This article is written by John Sullivan, Suzanne Gibson and Jacqueline Field.
In Singapore’s latest move to position itself as a regional funds hub, the Monetary Authority of Singapore (MAS) is seeking public consultation on a proposed new investment funds vehicle – the Singapore Variable Capital Company (S-VACC). The S-VACC is intended to offer asset managers in Singapore greater flexibility and lower costs.
The S-VACC will provide a new structuring option for investment funds in Singapore, complementing the existing Singaporean structures commonly used for funds, being business trusts and limited partnerships. Restrictions on the return of capital to shareholders have meant that companies incorporated under the Companies Act have been underutilised as collective investment schemes in Singapore.
The S-VACC is an important innovation for Singapore, particularly in light of increasing interest in open-ended structures in the market. Variable capital structures are already used in many key funds jurisdictions such as the Cayman Islands, British Virgin Islands, Bermuda, Luxembourg, the Republic of Ireland and the UK. In addition, nearby players are also making moves: Hong Kong introduced an open-ended fund company regime in June 2016 and Australia is currently considering the introduction of a corporate collective investment vehicle framework (as well as a limited partnership structure).
Key benefits of the S-VACC structure:
- Flexibility to reduce and redeem capital.The S-VACC will allow for reduction of capital and redemption of shares when investors exercise redemption rights.
- Umbrella structures with multiple sub-funds. An S-VACC may be established as an umbrella fund structure, with segregated sub-funds holding separate assets and liabilities. This facilitates the consolidation of administrative functions, providing a more efficient structure for fund managers.
- Use for all types of investment strategies. S-VACCs will be capable of being used for all types of investment funds in Singapore (including mutual funds, hedge funds, private equity, infrastructure and real estate funds), but will be required to have a registered fund manager which is regulated by MAS.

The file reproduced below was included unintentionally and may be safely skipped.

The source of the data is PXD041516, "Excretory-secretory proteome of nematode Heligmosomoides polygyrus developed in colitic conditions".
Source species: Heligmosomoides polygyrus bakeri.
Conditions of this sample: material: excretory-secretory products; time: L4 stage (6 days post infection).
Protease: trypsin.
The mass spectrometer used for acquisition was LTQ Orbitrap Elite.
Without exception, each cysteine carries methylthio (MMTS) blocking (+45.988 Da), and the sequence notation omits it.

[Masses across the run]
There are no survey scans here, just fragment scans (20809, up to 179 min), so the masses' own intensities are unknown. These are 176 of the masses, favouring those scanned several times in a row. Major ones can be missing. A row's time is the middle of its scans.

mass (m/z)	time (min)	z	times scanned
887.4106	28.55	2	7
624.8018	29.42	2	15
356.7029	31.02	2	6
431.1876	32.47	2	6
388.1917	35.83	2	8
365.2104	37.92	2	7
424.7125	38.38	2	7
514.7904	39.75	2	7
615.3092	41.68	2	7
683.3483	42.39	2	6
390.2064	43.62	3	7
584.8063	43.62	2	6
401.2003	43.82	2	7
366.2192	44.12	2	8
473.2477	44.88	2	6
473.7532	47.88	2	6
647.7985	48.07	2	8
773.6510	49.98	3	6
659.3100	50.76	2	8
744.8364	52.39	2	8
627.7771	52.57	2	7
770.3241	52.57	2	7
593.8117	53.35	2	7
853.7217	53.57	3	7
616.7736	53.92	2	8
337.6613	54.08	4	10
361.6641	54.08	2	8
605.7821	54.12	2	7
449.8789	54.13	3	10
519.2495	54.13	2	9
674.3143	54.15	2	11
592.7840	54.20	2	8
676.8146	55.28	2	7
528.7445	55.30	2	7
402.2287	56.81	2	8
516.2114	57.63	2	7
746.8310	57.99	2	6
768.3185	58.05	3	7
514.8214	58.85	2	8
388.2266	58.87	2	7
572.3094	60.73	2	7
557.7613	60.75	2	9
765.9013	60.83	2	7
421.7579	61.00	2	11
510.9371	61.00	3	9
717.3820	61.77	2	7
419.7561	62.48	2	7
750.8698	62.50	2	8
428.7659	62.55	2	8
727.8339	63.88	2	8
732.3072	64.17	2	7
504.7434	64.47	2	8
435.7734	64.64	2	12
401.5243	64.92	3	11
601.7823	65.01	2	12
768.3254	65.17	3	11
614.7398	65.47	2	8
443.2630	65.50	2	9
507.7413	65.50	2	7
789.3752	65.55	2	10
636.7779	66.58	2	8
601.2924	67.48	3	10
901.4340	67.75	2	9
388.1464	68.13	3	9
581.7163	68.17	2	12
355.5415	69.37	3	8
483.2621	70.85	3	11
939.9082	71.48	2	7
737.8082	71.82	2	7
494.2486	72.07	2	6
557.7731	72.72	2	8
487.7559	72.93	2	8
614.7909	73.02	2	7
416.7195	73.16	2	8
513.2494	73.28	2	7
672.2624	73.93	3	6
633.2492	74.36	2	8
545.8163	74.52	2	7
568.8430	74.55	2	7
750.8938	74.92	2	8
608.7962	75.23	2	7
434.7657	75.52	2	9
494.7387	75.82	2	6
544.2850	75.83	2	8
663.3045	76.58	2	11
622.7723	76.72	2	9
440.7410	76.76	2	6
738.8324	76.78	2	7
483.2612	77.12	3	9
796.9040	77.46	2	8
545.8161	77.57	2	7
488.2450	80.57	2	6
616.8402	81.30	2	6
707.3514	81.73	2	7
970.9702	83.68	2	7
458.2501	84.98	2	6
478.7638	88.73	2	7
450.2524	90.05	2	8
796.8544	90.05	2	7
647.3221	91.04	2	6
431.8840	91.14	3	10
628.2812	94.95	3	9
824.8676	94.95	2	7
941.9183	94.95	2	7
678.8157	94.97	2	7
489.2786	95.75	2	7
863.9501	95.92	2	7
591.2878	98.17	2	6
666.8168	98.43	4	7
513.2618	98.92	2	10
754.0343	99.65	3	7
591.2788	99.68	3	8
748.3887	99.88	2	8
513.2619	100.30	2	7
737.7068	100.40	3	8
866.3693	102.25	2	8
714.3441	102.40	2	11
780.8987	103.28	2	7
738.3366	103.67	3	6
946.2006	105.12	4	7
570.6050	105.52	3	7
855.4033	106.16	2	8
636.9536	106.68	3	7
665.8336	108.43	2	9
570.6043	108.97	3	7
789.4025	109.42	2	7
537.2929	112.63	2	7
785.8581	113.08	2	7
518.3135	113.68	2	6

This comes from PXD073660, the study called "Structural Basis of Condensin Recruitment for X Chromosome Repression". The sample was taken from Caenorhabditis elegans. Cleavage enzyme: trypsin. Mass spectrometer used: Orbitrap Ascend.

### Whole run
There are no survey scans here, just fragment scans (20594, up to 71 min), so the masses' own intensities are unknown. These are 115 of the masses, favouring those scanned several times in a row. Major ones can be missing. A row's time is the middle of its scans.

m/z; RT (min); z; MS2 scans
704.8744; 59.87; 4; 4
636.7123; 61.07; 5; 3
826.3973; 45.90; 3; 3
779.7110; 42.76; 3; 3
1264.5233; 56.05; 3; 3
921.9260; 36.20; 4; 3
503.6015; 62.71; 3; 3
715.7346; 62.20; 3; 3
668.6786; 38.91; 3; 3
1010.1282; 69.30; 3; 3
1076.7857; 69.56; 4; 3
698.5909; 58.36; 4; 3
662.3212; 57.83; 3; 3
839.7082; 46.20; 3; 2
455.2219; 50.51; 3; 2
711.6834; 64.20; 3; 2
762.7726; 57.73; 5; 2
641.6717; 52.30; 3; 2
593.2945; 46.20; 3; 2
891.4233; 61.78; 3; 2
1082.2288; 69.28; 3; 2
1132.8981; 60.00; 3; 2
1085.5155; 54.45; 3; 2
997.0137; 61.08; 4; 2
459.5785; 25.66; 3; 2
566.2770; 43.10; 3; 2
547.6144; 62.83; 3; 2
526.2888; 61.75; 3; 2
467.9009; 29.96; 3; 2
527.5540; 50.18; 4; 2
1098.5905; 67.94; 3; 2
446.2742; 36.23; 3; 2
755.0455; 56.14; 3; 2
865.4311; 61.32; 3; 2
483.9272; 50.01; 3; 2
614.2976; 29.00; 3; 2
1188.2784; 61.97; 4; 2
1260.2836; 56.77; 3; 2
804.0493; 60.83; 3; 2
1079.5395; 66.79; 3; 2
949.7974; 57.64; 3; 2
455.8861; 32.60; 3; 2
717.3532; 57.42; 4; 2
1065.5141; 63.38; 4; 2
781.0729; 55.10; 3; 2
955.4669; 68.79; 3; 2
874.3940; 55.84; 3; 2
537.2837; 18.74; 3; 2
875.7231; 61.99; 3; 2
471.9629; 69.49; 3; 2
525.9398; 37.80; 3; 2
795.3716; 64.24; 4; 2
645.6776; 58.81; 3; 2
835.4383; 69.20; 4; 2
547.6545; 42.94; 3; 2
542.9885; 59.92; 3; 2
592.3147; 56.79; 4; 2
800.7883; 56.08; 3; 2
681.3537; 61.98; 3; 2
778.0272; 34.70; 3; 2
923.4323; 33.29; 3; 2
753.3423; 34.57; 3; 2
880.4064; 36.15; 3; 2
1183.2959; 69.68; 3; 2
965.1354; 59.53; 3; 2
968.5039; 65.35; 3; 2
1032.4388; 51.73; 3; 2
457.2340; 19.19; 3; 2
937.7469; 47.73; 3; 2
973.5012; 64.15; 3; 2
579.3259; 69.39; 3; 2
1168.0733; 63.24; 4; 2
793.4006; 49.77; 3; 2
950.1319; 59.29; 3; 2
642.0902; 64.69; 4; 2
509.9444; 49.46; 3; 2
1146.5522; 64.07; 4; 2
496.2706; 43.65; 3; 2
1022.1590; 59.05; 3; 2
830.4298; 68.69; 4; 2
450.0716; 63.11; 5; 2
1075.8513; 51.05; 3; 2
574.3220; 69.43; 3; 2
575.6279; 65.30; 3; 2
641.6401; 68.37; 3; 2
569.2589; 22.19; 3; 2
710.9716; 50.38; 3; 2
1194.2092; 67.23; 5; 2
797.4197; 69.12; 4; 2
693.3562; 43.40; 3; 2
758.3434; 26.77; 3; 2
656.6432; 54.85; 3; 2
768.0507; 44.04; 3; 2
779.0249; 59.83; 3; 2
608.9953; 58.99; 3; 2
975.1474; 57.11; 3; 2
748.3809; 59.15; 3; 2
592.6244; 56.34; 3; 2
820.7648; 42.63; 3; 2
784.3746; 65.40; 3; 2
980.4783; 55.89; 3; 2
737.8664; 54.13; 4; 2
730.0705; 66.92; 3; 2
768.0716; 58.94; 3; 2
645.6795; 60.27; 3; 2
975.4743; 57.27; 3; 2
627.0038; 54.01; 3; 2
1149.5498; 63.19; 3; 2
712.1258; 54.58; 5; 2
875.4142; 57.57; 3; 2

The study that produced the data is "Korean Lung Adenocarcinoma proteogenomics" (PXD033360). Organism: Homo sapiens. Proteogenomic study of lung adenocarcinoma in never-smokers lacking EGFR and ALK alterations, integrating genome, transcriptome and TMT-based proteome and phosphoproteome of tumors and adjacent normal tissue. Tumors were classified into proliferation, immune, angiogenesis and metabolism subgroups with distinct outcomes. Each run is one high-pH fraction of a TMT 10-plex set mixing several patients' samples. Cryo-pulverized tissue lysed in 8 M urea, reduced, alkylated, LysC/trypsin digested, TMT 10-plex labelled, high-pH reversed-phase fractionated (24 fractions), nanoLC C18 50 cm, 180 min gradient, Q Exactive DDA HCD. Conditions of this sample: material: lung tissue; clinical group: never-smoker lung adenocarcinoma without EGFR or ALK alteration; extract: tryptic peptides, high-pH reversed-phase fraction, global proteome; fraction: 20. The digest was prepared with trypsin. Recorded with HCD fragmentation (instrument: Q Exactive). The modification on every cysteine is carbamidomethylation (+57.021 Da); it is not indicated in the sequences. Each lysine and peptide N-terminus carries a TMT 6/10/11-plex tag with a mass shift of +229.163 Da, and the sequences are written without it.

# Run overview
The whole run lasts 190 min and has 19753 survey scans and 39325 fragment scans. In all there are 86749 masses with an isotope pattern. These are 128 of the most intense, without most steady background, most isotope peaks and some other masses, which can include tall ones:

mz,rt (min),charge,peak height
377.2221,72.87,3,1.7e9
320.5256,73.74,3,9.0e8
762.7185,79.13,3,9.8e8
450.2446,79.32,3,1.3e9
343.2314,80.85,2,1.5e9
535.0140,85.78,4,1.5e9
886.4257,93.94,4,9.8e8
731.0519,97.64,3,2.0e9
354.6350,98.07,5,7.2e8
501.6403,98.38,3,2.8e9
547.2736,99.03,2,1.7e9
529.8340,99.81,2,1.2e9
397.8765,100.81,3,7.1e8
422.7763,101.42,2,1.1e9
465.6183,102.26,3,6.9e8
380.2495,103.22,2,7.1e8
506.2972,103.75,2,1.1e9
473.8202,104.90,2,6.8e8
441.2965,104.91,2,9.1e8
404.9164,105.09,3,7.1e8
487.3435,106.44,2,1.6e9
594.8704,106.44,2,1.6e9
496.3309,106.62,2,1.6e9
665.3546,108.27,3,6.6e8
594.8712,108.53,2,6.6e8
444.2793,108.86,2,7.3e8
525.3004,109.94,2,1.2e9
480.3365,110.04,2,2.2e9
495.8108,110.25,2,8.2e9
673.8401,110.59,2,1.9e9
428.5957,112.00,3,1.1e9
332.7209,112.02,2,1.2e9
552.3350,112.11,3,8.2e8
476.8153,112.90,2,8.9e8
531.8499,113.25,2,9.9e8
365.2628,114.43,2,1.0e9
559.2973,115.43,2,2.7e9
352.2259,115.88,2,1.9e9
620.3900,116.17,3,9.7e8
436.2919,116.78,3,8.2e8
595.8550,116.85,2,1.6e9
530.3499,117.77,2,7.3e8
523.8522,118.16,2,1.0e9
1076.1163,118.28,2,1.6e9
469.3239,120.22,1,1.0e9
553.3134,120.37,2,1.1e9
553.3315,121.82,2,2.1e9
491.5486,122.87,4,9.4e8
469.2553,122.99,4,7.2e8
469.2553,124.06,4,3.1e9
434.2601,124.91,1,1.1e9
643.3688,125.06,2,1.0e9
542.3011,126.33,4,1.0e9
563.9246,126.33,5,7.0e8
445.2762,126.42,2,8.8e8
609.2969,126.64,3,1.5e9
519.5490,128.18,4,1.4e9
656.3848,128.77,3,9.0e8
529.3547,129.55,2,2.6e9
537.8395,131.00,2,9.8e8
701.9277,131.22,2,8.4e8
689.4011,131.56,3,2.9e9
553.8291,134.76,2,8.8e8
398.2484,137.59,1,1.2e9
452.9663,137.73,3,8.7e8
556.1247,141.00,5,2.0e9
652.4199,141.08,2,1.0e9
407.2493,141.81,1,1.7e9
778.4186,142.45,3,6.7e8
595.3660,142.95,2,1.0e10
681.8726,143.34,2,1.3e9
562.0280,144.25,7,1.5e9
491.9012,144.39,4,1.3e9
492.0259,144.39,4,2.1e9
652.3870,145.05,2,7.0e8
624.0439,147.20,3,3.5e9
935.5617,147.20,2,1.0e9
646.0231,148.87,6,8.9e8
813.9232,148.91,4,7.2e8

- Allowance for both open-ended and closed-ended investment funds. An S-VACC will allow entry into and exit from the fund at net asset value.
- Relocation of existing funds. Potential for existing foreign corporate fund structures to be re-domiciled to Singapore as S-VACCs to take advantage of the other opportunities available in Singapore.
- No requirement to disclose shareholder register. However, S-VACCs will need to make the registers available to supervisory and law enforcement agencies where necessary.
MAS has also called for feedback on the S-VACC tax regime. Recognising that tax treatment is one of the considerations for deciding on the domicile and management of funds, MAS is currently considering extending current fund vehicle tax schemes to S-VACCs. Attractive tax treatment of the new structure has the potential to make the S-VACC a competitive option for fund managers, particularly given Singapore’s participation in more than 90 bilateral tax treaties.
The public consultation on S-VACC will end on 24 April 2017. The MAS consultation paper is available here.
KWM insights on the proposed Australian corporate collective investment vehicle including commentary on comparative international structures can be accessed here.